When I first tell people that I teach programming and allow my elementary students to pilot drones in our library, they generally give me that look of confusion. The same one you might get when you envision a chimpanzee driving a car; you bet they could do it, but you sure wouldn’t want to be on the road while it is happening.
In our makerspace, The IDEA Lab, we of course have safety as our first priority. To this end, we wanted to create a space where students, especially students who are just getting started with drones, could fly safely and not hurt themselves, others, or even the drones.
We got the idea for a drone cage from a Twitter post from the company Skill Share. They had developed a fantastic program in the UK in which they bring a drone cage into primary classrooms and teach kids to code and fly. This unlocked the idea of how to make drone safety a reality for me. The interesting thing about their cage design was that it could fit in traditional classrooms, not just large assembly areas. We wrote to the company asking if they would be willing to build me one. They were incredibly gracious and came up with a kit that they would sell us, but when we took into account the cost of shipping, it was not feasible.
— Skill Supply (@skillsupplyuk) January 22, 2018
So we explored other options.
Wheelaway Drone Containment Cage https://t.co/yJAeYf7Dhc
— Todd (@todd_burleson) February 21, 2018
While we are sure these two kits would have done the job, not many makerspaces have this kind of money in their budget, or for that matter this much space! We decided that we would find a way to make one ourselves. We started with the frame. We knew we would make the structure out of PVC because it is cheap and readily available. It didn’t have to have very thick or sturdy ‘poles.’ All it would be holding was some light netting. The individual PVC tubes are fairly inexpensive. When you start adding two, three and four-way connectors, the cost begins to creep up quickly. We knew that the cage also had to be easy to break down and store. Lastly, while our space has 20′ ceilings, if our colleagues at other schools ever wanted to borrow it it would need to be able to fit in a space with 8-9′ ceilings. After estimating the cost of purchasing the PVC and connectors, we decided that there had to be a simpler and hopefully cheaper solution. In our research, we came across an image of students playing a game that reminded us of the playground game four square, but there were more than four ‘squares,’ and the game seemed to be played in the air. A bit more digging lead us to a physical education game called ‘Nine Square in the Air.’ Soon we found them on Twitter:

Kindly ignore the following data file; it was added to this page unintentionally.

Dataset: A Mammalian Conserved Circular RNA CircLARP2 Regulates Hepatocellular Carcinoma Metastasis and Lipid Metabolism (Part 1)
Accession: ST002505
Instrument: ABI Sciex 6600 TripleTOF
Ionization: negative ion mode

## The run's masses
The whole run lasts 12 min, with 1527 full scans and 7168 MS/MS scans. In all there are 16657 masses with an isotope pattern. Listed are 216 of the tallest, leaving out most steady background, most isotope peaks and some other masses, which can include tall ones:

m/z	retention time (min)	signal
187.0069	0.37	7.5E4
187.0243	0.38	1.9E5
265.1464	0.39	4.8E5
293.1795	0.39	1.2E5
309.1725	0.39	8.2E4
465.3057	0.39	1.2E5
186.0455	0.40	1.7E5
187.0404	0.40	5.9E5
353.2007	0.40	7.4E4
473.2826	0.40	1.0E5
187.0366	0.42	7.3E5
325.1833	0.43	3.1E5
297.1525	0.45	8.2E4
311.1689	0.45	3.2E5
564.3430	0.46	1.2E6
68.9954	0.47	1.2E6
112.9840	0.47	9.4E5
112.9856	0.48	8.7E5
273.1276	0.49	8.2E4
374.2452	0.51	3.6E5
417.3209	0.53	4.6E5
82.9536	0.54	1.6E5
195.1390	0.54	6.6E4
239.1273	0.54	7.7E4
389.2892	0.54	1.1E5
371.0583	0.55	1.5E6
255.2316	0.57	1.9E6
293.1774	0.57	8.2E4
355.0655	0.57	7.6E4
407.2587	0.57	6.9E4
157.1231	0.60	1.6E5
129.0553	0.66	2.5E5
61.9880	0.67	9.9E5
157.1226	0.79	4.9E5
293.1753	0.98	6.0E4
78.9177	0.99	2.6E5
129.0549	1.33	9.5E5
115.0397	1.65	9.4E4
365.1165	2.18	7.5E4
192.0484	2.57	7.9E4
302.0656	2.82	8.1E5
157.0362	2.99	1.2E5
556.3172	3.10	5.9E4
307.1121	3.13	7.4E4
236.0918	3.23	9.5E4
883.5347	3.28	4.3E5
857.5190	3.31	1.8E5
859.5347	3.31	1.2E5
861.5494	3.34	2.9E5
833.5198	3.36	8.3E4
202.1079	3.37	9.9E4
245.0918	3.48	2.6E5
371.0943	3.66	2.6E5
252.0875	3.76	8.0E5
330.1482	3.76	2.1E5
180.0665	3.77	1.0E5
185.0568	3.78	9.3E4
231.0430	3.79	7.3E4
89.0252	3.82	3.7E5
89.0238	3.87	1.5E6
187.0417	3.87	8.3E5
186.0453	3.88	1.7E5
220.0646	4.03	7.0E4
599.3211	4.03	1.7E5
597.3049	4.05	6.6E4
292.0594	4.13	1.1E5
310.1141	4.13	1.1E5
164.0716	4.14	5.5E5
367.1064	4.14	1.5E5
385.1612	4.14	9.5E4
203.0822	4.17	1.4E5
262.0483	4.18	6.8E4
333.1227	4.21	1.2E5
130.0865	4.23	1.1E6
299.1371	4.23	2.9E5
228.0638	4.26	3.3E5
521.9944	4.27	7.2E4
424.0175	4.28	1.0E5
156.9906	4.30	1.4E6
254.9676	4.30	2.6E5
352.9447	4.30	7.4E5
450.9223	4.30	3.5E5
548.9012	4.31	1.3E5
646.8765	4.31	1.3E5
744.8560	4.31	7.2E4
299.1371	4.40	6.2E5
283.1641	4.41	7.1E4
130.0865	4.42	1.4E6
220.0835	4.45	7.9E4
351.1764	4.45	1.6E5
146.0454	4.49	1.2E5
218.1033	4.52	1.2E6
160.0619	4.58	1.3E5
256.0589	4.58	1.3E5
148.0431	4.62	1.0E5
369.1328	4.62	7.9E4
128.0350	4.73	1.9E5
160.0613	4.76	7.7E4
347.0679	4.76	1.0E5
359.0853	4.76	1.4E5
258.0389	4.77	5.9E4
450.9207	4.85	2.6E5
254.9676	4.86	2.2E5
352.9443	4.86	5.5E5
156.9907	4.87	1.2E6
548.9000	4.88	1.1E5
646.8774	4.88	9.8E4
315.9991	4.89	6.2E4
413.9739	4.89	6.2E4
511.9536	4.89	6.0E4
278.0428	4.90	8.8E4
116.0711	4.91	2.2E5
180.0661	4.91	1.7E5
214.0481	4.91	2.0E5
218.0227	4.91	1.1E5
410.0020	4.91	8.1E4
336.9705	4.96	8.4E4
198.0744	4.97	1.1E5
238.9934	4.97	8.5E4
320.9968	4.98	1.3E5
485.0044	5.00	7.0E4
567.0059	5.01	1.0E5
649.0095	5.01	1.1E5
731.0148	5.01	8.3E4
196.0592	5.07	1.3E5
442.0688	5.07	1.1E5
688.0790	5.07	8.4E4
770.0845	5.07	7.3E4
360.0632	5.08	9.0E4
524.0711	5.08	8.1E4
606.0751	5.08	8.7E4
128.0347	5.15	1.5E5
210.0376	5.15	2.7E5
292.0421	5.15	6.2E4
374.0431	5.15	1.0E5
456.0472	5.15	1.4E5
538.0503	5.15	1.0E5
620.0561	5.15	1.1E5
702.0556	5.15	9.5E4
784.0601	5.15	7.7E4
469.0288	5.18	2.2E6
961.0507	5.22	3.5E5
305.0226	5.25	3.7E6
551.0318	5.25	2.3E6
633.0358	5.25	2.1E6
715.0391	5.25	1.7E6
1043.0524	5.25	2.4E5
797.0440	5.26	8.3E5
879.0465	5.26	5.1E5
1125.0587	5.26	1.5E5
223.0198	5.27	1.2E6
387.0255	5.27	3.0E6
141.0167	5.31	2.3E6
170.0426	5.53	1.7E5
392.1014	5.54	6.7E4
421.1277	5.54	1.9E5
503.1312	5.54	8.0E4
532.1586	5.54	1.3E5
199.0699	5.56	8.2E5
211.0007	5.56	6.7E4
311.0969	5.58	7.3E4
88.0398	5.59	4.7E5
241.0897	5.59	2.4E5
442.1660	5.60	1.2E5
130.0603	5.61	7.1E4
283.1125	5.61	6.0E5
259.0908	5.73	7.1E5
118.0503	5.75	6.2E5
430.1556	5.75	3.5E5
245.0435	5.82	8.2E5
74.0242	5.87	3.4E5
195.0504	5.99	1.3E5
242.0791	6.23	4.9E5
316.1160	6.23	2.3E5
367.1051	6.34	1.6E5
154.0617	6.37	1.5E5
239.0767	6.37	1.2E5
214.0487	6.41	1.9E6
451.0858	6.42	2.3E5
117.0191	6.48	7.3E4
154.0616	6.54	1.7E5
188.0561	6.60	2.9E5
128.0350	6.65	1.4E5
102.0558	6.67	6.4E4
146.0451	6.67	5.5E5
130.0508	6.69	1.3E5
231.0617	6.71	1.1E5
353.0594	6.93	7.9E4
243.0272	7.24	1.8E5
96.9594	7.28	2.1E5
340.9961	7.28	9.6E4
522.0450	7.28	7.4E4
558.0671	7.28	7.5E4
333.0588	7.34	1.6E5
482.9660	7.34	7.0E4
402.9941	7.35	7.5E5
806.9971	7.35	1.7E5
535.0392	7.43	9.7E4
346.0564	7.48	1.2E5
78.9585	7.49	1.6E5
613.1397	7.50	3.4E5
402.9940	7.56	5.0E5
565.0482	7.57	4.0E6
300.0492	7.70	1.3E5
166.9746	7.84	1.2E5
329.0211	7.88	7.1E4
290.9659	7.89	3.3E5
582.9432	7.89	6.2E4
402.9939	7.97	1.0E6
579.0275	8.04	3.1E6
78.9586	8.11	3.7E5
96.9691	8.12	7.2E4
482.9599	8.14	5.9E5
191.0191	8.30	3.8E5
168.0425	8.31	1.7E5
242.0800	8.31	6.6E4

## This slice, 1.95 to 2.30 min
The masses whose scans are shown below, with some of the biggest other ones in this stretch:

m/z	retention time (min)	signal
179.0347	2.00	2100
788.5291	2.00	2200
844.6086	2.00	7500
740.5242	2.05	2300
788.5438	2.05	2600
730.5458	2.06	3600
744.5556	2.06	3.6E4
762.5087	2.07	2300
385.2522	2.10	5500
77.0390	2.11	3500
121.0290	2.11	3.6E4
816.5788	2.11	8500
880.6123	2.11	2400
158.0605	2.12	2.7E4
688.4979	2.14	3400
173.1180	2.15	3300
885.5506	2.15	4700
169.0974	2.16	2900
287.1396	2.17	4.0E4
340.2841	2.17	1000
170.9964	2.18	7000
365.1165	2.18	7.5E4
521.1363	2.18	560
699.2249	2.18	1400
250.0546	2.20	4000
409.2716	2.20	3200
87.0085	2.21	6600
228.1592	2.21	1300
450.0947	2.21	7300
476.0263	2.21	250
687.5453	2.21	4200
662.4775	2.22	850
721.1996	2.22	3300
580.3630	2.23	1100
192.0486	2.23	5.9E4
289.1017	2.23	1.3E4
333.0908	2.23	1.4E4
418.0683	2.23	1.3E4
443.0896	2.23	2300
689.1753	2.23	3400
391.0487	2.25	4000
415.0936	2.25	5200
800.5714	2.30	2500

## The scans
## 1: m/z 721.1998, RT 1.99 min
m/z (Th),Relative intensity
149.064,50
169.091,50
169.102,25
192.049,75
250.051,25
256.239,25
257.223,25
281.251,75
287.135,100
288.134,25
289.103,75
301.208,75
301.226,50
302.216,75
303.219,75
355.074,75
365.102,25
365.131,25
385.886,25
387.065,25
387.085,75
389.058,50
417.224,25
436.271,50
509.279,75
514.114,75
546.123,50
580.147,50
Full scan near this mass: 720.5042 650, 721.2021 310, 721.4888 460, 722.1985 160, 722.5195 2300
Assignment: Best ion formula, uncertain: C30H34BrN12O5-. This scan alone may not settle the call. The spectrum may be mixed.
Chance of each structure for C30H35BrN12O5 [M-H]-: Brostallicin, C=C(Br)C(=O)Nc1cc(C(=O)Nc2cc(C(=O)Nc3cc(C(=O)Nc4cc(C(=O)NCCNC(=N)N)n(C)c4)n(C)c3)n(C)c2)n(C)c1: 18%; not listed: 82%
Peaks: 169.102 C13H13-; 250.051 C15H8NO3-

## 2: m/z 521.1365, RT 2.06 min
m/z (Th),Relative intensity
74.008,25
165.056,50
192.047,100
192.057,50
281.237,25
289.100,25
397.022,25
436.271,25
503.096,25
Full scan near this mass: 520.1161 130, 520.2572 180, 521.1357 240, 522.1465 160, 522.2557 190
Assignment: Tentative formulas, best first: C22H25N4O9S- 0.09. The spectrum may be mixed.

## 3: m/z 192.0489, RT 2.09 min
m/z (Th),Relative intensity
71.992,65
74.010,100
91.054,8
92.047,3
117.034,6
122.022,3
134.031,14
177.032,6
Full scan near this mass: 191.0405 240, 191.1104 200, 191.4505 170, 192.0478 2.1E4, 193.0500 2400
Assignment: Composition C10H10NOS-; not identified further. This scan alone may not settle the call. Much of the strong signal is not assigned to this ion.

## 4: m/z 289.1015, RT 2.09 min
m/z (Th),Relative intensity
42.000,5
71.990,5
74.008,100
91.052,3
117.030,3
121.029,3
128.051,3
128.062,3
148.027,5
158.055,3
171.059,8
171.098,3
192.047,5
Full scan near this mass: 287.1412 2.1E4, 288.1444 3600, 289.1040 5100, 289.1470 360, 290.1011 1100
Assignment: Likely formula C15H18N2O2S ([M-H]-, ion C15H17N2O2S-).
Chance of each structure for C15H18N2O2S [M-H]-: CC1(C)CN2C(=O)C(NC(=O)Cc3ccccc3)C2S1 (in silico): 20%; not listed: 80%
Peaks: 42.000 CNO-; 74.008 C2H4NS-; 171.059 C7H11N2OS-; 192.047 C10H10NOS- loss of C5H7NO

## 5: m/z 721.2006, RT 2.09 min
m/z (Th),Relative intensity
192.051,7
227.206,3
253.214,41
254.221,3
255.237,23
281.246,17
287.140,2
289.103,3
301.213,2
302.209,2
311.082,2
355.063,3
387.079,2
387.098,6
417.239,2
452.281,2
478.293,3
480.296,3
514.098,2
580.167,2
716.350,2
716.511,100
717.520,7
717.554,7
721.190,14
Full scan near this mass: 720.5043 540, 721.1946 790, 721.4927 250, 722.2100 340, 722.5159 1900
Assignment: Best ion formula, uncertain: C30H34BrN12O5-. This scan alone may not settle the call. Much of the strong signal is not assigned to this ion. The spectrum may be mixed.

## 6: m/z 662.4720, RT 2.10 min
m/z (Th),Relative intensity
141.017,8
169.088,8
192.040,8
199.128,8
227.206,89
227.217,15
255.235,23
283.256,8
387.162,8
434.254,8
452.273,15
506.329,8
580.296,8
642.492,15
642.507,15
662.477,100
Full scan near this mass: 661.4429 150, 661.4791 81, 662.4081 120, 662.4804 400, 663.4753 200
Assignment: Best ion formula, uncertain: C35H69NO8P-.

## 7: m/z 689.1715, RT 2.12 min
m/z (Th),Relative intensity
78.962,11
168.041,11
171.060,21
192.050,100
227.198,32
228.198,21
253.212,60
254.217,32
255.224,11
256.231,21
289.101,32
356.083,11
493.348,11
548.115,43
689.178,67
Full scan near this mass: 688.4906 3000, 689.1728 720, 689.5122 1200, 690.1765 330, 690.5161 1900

We thought, “This would be perfect!” Bonus, if we used this as the base for our drone cage, our gym teachers could use it indoors or out for a fun extension to volleyball and four square. After checking that our colleagues in the gym would be interested we decided to order the deluxe kit from Paolos Sports. The deluxe kit ($799) includes everything you need to make an 18′ by 18′ square flying area and comes packaged in extremely sturdy storage bags.
Palos Sports does offer a kit that is half the price. It includes all the powder coated steel connectors and you just need to cut the poles from PVC pipe. We chose not to go this route.
Next we had to figure out how to cover the drone cage in a netting that would stop the drone from flying out of the area but not break the bank. We explored a wide variety of mesh netting from the styles used in golfing ranges to batting cages. In the end, we discovered that for $25 we could get 100′ of 7′ tall deer fencing that would work perfectly for our set up.
In about an hour we were able to anchor netting to the entire cage.
A few PVC connectors and pool noodles later, some simple obstacles were created and hung from the tubes.